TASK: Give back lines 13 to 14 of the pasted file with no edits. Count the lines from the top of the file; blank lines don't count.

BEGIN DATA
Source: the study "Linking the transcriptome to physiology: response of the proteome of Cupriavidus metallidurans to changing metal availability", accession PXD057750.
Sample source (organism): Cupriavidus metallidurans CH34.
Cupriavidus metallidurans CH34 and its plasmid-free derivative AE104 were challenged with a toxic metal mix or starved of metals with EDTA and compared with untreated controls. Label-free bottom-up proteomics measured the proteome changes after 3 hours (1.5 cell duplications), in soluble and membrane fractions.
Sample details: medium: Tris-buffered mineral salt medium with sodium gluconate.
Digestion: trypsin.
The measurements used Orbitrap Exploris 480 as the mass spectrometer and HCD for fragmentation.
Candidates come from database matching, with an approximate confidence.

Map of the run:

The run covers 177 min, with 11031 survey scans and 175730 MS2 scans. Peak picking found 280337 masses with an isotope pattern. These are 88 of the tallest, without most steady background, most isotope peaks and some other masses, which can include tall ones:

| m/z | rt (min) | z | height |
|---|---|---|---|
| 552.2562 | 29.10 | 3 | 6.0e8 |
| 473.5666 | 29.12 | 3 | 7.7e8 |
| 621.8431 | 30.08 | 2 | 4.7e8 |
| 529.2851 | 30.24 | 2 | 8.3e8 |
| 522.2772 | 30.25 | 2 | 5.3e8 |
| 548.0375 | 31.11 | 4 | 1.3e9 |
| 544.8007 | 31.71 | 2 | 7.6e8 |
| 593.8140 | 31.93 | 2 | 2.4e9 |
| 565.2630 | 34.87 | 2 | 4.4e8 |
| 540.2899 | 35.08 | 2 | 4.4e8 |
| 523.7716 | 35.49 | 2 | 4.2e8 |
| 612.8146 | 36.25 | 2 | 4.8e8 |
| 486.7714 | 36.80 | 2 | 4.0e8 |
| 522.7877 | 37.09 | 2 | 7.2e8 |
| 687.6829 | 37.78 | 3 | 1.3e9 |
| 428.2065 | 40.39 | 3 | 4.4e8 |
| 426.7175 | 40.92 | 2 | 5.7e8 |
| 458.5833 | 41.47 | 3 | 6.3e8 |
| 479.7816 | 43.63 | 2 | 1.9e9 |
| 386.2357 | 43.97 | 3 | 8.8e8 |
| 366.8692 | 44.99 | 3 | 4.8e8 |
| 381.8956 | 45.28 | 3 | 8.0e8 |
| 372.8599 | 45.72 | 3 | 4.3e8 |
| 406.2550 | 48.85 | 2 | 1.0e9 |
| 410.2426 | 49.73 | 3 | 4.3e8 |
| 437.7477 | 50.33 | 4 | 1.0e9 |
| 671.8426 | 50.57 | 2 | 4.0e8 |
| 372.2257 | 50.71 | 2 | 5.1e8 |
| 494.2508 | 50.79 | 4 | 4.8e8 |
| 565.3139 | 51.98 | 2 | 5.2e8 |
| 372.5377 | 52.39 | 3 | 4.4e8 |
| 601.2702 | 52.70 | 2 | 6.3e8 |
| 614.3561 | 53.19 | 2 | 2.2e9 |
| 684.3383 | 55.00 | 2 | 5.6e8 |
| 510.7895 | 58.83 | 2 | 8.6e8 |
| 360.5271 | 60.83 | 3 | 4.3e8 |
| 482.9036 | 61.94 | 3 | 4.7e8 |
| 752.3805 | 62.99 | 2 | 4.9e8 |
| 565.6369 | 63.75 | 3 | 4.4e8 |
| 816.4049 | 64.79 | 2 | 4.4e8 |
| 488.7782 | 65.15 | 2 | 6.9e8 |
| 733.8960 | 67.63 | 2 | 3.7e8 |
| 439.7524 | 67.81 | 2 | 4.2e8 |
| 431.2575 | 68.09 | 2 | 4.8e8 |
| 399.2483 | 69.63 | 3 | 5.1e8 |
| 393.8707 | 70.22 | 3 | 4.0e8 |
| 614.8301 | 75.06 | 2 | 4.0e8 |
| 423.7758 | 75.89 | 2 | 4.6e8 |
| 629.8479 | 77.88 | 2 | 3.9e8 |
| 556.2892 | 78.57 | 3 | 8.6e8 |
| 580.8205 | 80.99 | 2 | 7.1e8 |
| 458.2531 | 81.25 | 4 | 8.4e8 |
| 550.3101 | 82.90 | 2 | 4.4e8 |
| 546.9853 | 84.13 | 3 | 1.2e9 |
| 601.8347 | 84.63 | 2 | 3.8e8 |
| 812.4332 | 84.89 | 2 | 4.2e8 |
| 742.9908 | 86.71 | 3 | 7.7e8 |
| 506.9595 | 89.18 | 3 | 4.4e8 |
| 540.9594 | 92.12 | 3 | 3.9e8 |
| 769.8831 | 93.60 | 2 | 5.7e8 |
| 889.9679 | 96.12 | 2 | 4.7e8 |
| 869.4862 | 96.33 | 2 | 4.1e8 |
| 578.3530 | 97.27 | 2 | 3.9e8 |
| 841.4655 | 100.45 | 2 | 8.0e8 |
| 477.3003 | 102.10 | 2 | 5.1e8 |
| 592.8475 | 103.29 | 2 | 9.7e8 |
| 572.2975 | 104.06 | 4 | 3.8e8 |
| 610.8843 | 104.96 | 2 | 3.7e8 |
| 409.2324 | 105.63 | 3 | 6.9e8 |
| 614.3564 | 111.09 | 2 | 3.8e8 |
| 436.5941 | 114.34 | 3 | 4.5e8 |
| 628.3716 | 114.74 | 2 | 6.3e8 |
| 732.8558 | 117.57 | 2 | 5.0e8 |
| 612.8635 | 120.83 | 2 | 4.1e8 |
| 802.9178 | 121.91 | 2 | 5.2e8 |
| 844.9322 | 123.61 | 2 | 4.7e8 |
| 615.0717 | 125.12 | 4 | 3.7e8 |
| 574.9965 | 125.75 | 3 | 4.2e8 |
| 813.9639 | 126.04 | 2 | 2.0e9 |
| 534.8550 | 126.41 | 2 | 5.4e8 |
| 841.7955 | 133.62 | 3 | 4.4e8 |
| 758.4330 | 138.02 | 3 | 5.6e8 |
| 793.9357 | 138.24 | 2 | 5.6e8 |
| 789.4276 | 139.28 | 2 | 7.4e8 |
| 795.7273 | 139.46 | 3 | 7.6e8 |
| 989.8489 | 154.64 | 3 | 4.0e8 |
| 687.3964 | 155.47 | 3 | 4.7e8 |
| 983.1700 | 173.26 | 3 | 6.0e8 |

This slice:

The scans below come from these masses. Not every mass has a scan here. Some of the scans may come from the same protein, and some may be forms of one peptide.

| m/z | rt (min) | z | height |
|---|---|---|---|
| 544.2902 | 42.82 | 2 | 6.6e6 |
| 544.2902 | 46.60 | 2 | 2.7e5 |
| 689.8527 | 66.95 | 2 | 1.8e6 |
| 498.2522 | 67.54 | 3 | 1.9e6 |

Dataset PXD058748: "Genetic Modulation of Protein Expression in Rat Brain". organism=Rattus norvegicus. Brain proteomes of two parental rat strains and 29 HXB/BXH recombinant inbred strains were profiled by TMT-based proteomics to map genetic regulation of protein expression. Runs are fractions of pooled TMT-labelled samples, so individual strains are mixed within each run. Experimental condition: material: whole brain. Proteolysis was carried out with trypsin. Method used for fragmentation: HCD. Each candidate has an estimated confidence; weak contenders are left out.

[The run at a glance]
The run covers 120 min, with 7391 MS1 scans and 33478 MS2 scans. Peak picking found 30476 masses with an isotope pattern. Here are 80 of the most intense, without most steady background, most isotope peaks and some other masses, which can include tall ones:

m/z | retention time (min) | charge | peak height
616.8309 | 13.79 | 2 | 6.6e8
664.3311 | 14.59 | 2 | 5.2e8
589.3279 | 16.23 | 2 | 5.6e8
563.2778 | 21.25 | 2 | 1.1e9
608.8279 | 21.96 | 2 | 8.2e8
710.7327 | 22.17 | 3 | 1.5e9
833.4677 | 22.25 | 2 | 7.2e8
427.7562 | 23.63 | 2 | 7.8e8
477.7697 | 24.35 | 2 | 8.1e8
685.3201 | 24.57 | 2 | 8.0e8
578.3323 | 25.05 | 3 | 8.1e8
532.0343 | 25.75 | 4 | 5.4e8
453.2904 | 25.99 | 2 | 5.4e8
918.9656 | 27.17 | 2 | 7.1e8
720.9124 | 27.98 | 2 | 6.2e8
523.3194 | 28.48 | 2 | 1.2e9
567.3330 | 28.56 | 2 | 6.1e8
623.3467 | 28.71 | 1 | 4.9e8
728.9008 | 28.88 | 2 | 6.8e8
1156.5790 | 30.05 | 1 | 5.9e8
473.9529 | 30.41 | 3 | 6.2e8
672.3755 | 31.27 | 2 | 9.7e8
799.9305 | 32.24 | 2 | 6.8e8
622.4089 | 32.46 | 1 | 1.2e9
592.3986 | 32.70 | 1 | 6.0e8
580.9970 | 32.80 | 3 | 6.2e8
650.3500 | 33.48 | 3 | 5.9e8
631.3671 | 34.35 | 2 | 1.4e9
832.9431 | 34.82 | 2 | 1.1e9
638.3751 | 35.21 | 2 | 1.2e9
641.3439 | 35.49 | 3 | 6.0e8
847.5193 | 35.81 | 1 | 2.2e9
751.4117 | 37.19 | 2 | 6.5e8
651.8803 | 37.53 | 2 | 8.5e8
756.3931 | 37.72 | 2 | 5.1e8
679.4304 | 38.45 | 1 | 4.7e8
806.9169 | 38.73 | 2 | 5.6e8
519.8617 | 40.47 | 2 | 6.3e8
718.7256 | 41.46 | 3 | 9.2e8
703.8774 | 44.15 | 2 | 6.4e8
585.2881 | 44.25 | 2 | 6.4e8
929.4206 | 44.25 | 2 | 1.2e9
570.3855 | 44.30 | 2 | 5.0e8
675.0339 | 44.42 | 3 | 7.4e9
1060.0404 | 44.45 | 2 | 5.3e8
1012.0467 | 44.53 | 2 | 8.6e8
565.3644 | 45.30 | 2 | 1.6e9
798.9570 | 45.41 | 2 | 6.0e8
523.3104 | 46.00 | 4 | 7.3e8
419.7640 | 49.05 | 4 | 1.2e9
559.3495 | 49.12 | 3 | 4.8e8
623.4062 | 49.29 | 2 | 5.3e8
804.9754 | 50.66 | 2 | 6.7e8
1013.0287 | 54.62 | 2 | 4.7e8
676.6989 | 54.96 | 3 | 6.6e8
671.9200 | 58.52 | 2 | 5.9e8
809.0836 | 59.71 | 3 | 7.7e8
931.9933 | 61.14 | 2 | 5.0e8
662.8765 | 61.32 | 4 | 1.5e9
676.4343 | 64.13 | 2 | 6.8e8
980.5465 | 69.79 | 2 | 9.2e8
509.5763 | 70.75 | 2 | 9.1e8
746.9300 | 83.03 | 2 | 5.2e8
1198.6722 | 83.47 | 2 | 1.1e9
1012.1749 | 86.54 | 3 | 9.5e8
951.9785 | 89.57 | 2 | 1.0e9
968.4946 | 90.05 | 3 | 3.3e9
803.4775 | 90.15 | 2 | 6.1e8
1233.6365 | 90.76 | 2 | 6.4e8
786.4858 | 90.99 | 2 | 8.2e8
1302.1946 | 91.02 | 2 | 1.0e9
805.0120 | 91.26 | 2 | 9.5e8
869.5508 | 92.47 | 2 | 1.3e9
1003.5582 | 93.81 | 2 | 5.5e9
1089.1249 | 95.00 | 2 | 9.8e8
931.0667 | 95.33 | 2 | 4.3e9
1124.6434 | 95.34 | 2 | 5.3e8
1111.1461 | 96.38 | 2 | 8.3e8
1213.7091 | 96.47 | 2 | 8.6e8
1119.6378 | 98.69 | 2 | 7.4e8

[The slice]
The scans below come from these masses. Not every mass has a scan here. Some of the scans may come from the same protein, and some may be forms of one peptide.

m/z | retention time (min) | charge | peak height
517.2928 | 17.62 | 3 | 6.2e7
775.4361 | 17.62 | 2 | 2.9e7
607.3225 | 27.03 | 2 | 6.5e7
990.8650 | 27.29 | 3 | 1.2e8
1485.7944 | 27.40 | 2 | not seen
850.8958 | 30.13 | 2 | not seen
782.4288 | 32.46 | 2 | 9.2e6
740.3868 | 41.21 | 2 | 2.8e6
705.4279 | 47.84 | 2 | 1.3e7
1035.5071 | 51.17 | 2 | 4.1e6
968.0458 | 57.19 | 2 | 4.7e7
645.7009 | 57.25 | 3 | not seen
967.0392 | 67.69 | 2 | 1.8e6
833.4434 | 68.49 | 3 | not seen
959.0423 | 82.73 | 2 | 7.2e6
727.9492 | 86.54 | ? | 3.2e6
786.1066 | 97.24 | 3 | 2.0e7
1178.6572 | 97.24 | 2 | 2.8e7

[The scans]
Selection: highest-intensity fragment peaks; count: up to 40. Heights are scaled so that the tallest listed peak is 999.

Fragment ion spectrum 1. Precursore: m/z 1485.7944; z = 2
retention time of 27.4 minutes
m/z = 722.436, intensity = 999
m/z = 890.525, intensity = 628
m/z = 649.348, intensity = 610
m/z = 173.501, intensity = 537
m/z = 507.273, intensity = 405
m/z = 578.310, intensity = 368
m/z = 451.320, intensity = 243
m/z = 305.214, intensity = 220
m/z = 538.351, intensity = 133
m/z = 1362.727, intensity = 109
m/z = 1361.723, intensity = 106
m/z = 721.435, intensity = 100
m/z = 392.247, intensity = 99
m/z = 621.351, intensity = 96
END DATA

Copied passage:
| 473.5666 | 29.12 | 3 | 7.7e8 |
| 621.8431 | 30.08 | 2 | 4.7e8 |